Prelude to the Askew migration

Today’s post was inspired by my second cousin once removed, David Richard Askew. We’re both descendants of Wilfred L. Askew and his first wife Hattie S. (Eddy) Askew. He reached out last week to let me know how much he appreciates the work I share on this blog, especially with respect to our shared ancestors. We talked for nearly three hours about all things Askew, and he gave me several new leads (in the form of inherited family stories that I hadn’t heard), and made me realize that I’ve only scratched the surface of Joseph and Jane Askew’s story.

In today’s post, I’ll do a bit more scratching to see if I can reveal more information about Joseph and Jane and their family in the two decades prior to their migration to the United States.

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Two generations of Coddingtons migrate to the New World

In today’s post I’ll continue my recent theme of focusing on ancestors who were early immigrants to the future United States. I’ll be purposefully focusing on details of the immigrants’ lives before they arrived in the New World, and will address their activities once here in another post.

Stockdale Coddington was baptized on March 8, 1570, in Saint Mary the Virgin Church in the village of Bletchingley, in Surrey county, England. Thus we can surmise that he was born somewhere within Bletchingley Parish in late February or early March, 1570. Stockdale was the third-born child and eldest son of the four children born to James Quidington (1530–1606) and Joan Stockdale (ca. 1537–1612). Quidington was a common Surrey variant spelling of Coddington, along with Cuddington and Quedinton.

1570 was 449 years ago, which may be hard to conceptualize for non-historians. To help you visualize England in 1570, here are a few guideposts: Elizabeth I had been queen of England for a dozen years, Pope Pius V had just excommunicated Queen Elizabeth (on February 25, 1570), Thomas Tallis was a 65-year-old composer, and William Shakespeare was not yet six years old (not until about April, 1570). The King James Bible would not be published for another 41 years. It would be another 12 years until England tried to colonize the new world (unsuccessfully, at Roanoke from 1584 to 1589), and 37 years before England founded its first successful colony in the New World—Jamestown in 1607. The voyage of the Mayflower was still 50 years in the future.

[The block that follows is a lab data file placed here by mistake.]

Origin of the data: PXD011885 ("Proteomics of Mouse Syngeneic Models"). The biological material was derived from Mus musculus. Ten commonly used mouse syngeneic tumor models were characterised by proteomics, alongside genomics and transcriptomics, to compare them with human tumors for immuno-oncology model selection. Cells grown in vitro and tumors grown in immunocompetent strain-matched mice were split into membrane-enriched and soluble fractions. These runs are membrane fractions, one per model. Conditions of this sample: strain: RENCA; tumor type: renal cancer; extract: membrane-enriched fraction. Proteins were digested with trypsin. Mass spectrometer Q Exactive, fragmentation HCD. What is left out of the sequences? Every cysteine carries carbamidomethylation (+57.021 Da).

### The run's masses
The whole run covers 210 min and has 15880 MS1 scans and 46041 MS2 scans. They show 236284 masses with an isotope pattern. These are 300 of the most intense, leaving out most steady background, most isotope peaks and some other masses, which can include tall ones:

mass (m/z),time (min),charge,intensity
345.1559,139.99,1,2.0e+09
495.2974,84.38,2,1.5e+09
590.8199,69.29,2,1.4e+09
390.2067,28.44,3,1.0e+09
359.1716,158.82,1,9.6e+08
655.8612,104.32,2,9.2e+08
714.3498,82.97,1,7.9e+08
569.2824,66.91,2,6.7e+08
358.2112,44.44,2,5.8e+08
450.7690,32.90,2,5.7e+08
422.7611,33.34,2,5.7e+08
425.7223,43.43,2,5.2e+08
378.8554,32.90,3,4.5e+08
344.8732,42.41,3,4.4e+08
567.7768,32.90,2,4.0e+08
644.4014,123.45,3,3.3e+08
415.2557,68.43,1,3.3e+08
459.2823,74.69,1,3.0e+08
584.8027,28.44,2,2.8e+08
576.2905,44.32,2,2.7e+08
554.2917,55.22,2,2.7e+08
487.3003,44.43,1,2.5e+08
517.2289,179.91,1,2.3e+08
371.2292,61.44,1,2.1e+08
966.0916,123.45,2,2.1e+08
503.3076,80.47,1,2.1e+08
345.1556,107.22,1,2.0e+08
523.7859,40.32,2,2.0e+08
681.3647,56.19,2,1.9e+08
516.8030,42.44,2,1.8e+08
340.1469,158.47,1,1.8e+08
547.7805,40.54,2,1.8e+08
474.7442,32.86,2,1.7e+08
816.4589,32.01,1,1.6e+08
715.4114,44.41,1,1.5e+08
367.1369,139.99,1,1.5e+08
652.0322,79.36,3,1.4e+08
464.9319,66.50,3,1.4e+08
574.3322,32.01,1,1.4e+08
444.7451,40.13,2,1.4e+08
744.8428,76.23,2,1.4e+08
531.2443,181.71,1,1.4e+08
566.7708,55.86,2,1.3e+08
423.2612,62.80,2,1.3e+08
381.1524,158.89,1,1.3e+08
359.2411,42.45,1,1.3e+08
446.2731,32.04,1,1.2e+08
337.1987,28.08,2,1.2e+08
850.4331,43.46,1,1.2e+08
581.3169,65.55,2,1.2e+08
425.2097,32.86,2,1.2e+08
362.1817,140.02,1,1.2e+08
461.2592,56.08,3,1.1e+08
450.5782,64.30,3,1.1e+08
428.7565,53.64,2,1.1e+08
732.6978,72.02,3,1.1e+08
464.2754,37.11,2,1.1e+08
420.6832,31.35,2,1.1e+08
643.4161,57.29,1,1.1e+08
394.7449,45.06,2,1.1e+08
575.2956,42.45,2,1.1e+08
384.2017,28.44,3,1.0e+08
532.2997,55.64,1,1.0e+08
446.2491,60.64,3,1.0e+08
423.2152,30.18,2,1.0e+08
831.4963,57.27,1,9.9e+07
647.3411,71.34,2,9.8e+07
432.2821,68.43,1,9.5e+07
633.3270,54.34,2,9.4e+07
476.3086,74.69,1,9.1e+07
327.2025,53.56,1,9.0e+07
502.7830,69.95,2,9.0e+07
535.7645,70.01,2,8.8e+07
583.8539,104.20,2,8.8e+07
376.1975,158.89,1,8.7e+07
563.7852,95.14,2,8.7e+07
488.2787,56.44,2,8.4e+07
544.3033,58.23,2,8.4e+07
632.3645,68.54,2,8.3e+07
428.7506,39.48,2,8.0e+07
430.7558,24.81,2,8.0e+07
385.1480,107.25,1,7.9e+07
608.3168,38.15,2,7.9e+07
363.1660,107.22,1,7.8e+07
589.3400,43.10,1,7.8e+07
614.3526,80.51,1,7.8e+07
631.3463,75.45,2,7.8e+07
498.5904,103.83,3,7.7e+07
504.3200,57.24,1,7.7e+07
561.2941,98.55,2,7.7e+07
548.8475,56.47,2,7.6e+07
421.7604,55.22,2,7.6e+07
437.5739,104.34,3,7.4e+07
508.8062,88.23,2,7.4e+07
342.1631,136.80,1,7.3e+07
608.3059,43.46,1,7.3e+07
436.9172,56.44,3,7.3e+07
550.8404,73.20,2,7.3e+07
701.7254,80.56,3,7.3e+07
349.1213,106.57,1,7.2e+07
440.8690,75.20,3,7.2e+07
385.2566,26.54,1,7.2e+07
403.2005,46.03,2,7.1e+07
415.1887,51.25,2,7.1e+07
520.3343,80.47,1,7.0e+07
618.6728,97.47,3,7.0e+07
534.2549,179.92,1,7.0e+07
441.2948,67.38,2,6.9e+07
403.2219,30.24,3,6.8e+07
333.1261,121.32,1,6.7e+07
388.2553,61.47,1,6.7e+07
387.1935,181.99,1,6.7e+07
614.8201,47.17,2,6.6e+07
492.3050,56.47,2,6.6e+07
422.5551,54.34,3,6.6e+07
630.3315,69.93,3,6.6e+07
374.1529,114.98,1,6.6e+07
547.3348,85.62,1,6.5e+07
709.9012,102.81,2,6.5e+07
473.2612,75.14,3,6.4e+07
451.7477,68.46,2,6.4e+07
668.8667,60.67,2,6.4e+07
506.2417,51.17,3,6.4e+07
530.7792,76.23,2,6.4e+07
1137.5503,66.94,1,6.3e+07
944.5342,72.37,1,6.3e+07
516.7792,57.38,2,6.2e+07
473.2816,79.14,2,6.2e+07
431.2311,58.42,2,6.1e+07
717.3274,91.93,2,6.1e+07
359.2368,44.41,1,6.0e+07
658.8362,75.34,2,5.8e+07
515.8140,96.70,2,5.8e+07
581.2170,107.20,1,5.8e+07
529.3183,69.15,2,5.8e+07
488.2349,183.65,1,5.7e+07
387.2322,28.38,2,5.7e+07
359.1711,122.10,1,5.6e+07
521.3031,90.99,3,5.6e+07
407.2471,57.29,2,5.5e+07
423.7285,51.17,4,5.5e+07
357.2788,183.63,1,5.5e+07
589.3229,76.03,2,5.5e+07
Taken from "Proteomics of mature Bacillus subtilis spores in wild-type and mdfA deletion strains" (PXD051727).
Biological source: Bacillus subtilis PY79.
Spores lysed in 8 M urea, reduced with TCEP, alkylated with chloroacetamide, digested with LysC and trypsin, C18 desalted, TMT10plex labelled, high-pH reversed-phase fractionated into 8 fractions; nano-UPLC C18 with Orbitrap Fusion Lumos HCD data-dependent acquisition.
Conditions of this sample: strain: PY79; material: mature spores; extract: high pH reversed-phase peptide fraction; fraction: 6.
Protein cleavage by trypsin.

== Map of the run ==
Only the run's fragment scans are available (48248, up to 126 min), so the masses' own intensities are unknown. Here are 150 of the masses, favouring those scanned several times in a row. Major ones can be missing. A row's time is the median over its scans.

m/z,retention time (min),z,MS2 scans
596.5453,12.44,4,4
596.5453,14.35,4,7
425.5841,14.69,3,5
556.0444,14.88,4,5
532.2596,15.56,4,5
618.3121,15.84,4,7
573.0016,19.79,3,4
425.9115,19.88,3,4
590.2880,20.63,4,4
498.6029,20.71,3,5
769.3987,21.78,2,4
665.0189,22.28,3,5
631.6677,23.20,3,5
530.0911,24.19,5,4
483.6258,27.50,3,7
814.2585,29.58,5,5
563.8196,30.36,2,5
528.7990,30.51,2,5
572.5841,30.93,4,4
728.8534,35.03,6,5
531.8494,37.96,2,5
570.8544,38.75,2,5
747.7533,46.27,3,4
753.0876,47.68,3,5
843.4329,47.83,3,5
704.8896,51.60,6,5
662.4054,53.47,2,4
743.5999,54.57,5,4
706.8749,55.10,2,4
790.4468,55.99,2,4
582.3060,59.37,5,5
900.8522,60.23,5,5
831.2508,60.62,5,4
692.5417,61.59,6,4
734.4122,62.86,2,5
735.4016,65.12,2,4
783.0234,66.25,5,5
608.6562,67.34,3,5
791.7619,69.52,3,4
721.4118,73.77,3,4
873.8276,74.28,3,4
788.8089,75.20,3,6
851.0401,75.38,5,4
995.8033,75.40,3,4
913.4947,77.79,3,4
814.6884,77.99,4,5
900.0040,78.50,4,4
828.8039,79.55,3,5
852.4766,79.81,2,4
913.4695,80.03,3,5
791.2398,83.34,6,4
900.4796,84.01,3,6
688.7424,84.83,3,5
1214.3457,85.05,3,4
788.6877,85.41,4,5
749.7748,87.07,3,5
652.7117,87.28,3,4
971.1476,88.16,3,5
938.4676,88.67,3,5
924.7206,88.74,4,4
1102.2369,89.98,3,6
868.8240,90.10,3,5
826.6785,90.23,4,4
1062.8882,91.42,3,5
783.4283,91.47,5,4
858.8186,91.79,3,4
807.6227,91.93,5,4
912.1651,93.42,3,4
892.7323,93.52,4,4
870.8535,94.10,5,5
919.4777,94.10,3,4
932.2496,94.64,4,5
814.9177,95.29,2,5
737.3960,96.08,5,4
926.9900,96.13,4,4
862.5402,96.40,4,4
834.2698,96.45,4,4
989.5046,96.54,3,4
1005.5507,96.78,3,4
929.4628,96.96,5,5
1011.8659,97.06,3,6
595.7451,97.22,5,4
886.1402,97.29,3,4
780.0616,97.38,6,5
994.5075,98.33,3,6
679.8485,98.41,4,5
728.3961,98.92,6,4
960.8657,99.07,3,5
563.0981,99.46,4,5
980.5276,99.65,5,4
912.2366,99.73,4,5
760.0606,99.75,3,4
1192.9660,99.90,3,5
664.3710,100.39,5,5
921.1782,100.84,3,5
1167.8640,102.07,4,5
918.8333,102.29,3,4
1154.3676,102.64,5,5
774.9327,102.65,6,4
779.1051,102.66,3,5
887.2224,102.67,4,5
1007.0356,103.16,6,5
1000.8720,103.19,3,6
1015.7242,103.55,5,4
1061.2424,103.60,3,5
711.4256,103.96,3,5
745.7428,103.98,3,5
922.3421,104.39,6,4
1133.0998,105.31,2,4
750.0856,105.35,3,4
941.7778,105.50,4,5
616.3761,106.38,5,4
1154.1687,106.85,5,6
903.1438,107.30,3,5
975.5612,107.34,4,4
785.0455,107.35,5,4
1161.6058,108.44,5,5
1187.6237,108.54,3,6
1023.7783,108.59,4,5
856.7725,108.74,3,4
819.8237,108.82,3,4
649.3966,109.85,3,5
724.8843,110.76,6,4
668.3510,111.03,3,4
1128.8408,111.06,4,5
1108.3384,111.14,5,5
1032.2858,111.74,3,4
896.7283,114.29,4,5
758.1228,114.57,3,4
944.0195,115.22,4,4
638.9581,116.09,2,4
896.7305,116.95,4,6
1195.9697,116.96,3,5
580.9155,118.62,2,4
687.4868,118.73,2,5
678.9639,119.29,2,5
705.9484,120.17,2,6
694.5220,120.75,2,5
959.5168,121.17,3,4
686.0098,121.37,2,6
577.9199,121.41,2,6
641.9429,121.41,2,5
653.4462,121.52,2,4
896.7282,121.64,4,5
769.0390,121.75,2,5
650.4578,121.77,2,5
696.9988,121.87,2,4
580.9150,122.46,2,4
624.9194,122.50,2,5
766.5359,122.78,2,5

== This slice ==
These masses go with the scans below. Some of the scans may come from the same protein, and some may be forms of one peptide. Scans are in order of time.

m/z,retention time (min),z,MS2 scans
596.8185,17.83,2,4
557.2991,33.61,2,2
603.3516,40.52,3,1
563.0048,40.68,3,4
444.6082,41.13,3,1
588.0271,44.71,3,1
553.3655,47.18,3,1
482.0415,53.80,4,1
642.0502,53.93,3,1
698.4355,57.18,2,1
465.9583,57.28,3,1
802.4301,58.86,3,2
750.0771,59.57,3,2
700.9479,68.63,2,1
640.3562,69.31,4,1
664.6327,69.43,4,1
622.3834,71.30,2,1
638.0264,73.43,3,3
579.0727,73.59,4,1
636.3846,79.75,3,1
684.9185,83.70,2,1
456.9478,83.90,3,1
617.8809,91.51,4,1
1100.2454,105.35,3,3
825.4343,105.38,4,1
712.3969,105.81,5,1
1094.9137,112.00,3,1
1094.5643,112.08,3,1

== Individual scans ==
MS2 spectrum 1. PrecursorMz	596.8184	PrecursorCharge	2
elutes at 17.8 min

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John Ogden “The Pilgrim” (1609–1682)

I just bought myself a little pre-Father’s-Day present to start reading on an upcoming long road trip this weekend: Jack Harpster’s 2015 John Ogden, The Pilgrim (1609–1682), and it arrived in the mail today. I’m really looking forward to reading it over the next couple of weeks. I ordered the 1858 Vinton genealogy a few days before this, but that looks like it’s not going to be here until mid-June. So it was totally reasonable getting another book in the meantime, right?

I also figured that with all the attention I’m spending on joining one or more hereditary societies this year—all of which are currently based on my father’s side of the family tree—I shouldn’t neglect my mother’s side of the family. So mom, uncle Dan, Jill, and all of my Askew kinsfolk reading this: this one’s for you.

To give you an idea of how far back we’re going, John Ogden is my 11th-great-grandfather. He was the great-great-grandfather of our Revolutionary War ancestor, Benjamin Woodruff (the subject of this post and this post). John Ogden was even distant history for Benjamin Woodruff—John Ogden the Pilgrim had been dead for 62 years by the time Benjamin Woodruff was even born. Continue reading

The first American decade of John Prettiman I (1610–1688)

My tenth-great-grandfather John Prettiman (1610–1688) was an immigrant to the English colonies in the New World. While the connections between him and his American descendants are relatively solid and well-researched, the connection between him and his English birthparents has so far been impossible to definitively prove. I can only hope that some day a document might come to light that resolves this lack of certainty. Until then, as my cousin Pat Coonan stated in his 2005 work Minnesota Prettymans, 

…a process of elimination must be used to speculate on who the actual ancestor must be. Probabilities indicate that the John Prettiman that came to America is the son of Robert Prattyman and Dorothie Goddard.

I had originally intended this post to be a summary of all that we know of John Prettiman, but before too long I was astonished to discover all of the information that survives about John Prettiman after his arrival in Maryland. Accordingly, I’ll limit this post to just the events of John Prettiman’s first decade or so in the New World, from his arrival in Maryland in the mid 1630s to his departure for Virginia in 1643. Continue reading